HPN-100 is an investigational product that is a pre-pro-drug of phenylacetic acid, the active moiety of BUPHENYL®, the only therapy currently FDA-approved as adjunctive therapy for the chronic management of patients with the most prevalent urea cycle disorders: carbamylphosphate synthetase (CPS), ornithine transcarbamylase (OTC) and argininosuccinic acid synthetase (AS) deficiencies. HPN-100, which is dosed orally in liquid form, is under clinical investigation as providing a potential alternative pathway to the urea cycle for the disposal of waste nitrogen through the renal excretion of phenylacetylglutamine (PAGN), which is formed from phenylacetic acid (PAA) and glutamine. Hyperion has initiated a phase III clinical program for the use of HPN-100 in the treatment of urea cycle disorders and plans to initiate a phase II program for the use of HPN-100 in treating hepatic encephalopathy later this year.
About Hepatic Encephalopathy
Hepatic encephalopathy (HE) is a serious but potentially reversible neurological disorder that can occur in patients with acute liver failure and, most commonly, in patients with cirrhosis of any etiology. It comprises a spectrum of neurological signs and symptoms ranging from mild (e.g. minimal disorientation) to severe (e.g. coma, death) and is believed to occur when the brain is exposed to gut-derived toxins such as ammonia that are normally removed from the blood by a healthy liver. There are no therapies currently FDA-approved for the treatment of HE.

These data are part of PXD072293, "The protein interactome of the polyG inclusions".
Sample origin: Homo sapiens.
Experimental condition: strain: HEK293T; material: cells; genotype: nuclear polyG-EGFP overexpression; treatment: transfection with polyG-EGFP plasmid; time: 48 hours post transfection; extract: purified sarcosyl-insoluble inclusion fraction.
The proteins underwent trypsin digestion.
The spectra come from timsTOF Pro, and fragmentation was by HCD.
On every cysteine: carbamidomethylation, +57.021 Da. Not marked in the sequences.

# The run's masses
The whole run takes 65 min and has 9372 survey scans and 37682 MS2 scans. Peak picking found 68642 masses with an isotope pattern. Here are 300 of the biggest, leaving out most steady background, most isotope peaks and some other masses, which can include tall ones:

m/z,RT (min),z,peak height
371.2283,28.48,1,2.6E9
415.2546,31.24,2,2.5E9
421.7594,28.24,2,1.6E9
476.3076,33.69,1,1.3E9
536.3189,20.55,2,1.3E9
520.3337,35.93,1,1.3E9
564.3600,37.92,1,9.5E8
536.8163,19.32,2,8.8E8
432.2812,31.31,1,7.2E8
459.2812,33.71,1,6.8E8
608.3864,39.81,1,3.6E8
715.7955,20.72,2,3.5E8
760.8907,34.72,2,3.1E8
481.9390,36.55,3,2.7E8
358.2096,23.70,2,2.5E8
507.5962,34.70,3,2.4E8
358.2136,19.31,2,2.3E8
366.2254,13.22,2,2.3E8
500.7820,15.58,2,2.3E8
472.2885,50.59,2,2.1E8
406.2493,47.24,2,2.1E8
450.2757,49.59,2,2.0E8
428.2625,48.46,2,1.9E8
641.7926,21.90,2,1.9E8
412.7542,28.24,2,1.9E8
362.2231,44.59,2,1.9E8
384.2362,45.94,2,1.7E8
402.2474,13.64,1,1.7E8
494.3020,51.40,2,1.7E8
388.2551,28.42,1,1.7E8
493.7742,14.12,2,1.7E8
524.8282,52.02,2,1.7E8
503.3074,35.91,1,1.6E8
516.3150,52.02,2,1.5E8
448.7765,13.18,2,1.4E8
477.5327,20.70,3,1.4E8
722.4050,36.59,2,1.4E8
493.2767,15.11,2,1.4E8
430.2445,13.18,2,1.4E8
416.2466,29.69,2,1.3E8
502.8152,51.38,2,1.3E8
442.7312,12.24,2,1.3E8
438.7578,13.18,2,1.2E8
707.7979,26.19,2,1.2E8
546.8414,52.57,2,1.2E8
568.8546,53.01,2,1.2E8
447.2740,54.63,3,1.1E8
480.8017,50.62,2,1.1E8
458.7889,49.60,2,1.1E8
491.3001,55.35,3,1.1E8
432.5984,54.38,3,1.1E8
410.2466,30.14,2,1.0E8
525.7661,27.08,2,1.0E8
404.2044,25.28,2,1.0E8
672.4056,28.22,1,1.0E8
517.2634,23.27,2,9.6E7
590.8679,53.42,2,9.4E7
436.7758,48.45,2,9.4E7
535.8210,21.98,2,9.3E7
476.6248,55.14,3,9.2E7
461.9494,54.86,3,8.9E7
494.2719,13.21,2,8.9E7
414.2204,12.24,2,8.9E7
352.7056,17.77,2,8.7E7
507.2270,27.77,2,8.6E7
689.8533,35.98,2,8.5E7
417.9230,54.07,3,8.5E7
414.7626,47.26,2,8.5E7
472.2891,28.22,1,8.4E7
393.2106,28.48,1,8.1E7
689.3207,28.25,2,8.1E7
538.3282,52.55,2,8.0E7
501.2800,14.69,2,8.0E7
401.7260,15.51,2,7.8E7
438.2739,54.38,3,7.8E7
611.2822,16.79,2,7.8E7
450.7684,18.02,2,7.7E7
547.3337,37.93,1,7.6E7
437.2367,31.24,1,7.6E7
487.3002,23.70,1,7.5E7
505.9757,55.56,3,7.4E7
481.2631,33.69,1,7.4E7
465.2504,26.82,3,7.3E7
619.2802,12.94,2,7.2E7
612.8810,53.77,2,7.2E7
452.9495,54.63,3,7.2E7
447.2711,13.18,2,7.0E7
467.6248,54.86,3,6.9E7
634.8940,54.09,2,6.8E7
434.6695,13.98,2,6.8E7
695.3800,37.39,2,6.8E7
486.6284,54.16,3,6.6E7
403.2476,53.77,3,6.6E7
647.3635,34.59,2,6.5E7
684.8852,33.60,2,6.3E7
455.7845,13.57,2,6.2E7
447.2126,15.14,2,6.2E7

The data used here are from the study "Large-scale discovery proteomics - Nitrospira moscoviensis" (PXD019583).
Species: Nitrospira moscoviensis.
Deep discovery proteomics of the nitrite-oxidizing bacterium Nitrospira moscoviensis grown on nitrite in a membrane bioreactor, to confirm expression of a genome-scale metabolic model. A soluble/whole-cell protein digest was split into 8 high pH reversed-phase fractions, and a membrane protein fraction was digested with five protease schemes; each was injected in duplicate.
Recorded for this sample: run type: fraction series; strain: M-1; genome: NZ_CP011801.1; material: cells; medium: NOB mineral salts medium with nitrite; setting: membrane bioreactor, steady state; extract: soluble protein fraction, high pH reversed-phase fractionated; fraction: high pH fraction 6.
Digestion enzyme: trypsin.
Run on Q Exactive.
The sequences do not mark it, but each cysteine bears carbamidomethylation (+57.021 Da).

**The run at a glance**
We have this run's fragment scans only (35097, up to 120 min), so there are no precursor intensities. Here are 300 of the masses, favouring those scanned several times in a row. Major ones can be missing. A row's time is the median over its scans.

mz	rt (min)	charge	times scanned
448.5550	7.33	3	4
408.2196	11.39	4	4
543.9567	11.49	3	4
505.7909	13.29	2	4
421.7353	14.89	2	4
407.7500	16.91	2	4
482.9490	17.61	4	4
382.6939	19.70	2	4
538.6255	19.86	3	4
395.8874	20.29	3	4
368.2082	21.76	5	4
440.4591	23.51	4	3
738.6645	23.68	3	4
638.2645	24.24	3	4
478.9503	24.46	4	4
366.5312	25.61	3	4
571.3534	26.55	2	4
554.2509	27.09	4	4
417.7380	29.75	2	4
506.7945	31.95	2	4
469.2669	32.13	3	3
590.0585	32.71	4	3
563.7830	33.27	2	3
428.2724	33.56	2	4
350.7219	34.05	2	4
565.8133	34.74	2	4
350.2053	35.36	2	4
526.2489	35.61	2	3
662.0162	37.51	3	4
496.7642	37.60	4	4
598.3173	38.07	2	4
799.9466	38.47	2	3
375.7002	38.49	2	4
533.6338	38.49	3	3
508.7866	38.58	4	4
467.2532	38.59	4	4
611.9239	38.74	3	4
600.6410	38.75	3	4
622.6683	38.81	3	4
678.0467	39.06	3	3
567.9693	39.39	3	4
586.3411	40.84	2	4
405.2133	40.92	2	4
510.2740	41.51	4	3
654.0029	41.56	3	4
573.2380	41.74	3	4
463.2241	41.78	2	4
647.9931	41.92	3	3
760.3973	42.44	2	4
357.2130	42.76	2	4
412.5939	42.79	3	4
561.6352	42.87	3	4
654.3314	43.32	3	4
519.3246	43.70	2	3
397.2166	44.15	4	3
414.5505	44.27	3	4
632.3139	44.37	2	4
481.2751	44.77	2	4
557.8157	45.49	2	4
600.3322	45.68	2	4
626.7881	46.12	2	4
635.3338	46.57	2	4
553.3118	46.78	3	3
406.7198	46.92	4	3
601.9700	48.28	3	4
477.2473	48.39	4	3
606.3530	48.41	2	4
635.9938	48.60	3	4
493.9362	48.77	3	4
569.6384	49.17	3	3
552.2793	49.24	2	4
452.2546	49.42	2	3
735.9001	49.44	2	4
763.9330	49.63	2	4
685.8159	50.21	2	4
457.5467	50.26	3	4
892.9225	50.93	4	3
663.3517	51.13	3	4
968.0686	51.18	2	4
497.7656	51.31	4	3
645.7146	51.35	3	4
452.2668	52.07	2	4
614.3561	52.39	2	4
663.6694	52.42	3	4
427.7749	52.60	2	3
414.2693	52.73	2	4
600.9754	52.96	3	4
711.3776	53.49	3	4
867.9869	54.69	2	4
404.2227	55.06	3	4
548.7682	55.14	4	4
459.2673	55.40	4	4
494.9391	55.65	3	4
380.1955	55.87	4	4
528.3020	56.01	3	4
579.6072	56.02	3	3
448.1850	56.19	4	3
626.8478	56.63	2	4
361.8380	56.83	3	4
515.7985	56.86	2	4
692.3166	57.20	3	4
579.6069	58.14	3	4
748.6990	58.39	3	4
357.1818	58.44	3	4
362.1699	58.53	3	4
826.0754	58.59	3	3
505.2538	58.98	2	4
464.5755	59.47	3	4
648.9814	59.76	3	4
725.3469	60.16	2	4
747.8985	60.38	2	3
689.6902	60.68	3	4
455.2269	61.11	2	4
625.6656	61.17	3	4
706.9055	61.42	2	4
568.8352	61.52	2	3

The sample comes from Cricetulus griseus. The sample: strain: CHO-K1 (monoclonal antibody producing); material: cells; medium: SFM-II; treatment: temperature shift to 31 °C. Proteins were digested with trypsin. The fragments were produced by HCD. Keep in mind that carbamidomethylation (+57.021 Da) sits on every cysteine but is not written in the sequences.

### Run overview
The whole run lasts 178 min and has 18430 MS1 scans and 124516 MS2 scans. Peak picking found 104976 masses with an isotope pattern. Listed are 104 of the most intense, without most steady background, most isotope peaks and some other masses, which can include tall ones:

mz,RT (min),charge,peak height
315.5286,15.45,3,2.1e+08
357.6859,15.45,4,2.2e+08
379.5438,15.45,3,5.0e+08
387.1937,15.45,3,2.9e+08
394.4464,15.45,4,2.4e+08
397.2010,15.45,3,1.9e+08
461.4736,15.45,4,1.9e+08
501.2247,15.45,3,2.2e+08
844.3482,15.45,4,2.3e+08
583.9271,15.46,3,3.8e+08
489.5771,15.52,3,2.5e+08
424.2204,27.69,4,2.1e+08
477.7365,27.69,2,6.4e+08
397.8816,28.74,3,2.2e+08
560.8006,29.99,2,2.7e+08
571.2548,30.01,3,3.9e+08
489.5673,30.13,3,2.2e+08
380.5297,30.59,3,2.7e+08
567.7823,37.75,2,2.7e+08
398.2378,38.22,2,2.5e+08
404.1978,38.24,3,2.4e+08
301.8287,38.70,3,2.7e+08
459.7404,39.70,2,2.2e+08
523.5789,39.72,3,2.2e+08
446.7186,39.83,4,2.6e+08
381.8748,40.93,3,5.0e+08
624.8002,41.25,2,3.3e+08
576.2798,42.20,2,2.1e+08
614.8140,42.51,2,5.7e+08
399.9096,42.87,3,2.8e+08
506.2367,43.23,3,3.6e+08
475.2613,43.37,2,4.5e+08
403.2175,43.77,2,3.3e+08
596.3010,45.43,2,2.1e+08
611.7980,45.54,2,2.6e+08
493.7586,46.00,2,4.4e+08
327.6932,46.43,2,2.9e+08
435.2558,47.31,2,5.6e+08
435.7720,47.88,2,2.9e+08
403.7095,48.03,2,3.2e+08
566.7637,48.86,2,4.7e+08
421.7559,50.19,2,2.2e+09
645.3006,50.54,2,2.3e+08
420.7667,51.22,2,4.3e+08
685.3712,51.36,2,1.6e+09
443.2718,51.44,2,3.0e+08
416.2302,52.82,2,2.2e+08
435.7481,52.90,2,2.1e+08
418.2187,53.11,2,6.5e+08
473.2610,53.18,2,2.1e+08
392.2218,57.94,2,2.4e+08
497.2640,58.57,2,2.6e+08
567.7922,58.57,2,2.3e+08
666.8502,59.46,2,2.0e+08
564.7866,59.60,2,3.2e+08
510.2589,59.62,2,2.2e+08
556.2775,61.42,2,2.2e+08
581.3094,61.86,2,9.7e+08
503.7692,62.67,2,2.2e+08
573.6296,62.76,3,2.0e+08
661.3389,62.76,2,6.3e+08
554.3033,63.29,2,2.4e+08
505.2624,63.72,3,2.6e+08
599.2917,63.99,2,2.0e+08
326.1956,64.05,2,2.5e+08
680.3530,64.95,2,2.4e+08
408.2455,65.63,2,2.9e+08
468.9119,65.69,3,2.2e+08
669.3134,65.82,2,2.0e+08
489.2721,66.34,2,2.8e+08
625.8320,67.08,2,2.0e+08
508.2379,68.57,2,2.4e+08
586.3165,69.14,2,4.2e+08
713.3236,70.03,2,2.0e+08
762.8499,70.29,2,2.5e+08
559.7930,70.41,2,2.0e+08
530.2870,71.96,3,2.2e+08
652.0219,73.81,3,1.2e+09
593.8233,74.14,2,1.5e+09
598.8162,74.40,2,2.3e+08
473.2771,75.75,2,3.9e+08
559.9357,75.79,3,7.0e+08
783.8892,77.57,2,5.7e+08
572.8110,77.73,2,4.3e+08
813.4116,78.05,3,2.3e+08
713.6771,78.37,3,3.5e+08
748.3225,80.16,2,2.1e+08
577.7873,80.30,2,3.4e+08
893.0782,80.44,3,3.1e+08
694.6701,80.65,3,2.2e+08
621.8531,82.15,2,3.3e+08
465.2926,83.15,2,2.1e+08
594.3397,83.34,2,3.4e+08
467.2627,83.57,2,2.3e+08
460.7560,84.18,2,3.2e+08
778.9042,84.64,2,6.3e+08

About Urea Cycle Disorders
Urea cycle disorders are inherited, inborn errors of metabolism present in an estimated 1 in 10,000 births in the United States. Patients with urea cycle disorders are deficient in one of the key enzymes that comprise the urea cycle, the body’s primary vehicle for removing ammonia, a potent neurotoxin, from the bloodstream. Onset may occur at any age depending on the severity of the disorder. Left untreated, urea cycle disorders can cause dangerously heightened levels of ammonia in the bloodstream (hyperammonemia) resulting in brain damage, coma, and/or death.
BUPHENYL is indicated as adjunctive therapy in the chronic management of patients with urea cycle disorders involving deficiencies of CPS, OTC, or AS. BUPHENYL should not be administered to patients with known hypersensitivity to sodium phenylbutyrate or any component of this preparation. The most common adverse reactions associated with BUPHENYL were amenorrhea dysfunction, decreased appetite, body odor (probably caused by its metabolite phenylacetate) and bad taste or taste aversion. Patients with urea cycle disorders should not take valproic acid, haloperidol, or steroids as these drugs have been reported to increase blood ammonia levels, and probenecid may affect the kidneys’ excretion. Use with great care, if at all, in patients with congestive heart failure or severe renal insufficiency, and in clinical states where there is sodium retention with edema. Use caution when administering to patients with hepatic or renal insufficiency or inborn errors of beta oxidation. The safety or efficacy of doses in excess of 20 grams (40 tablets) per day has not been established.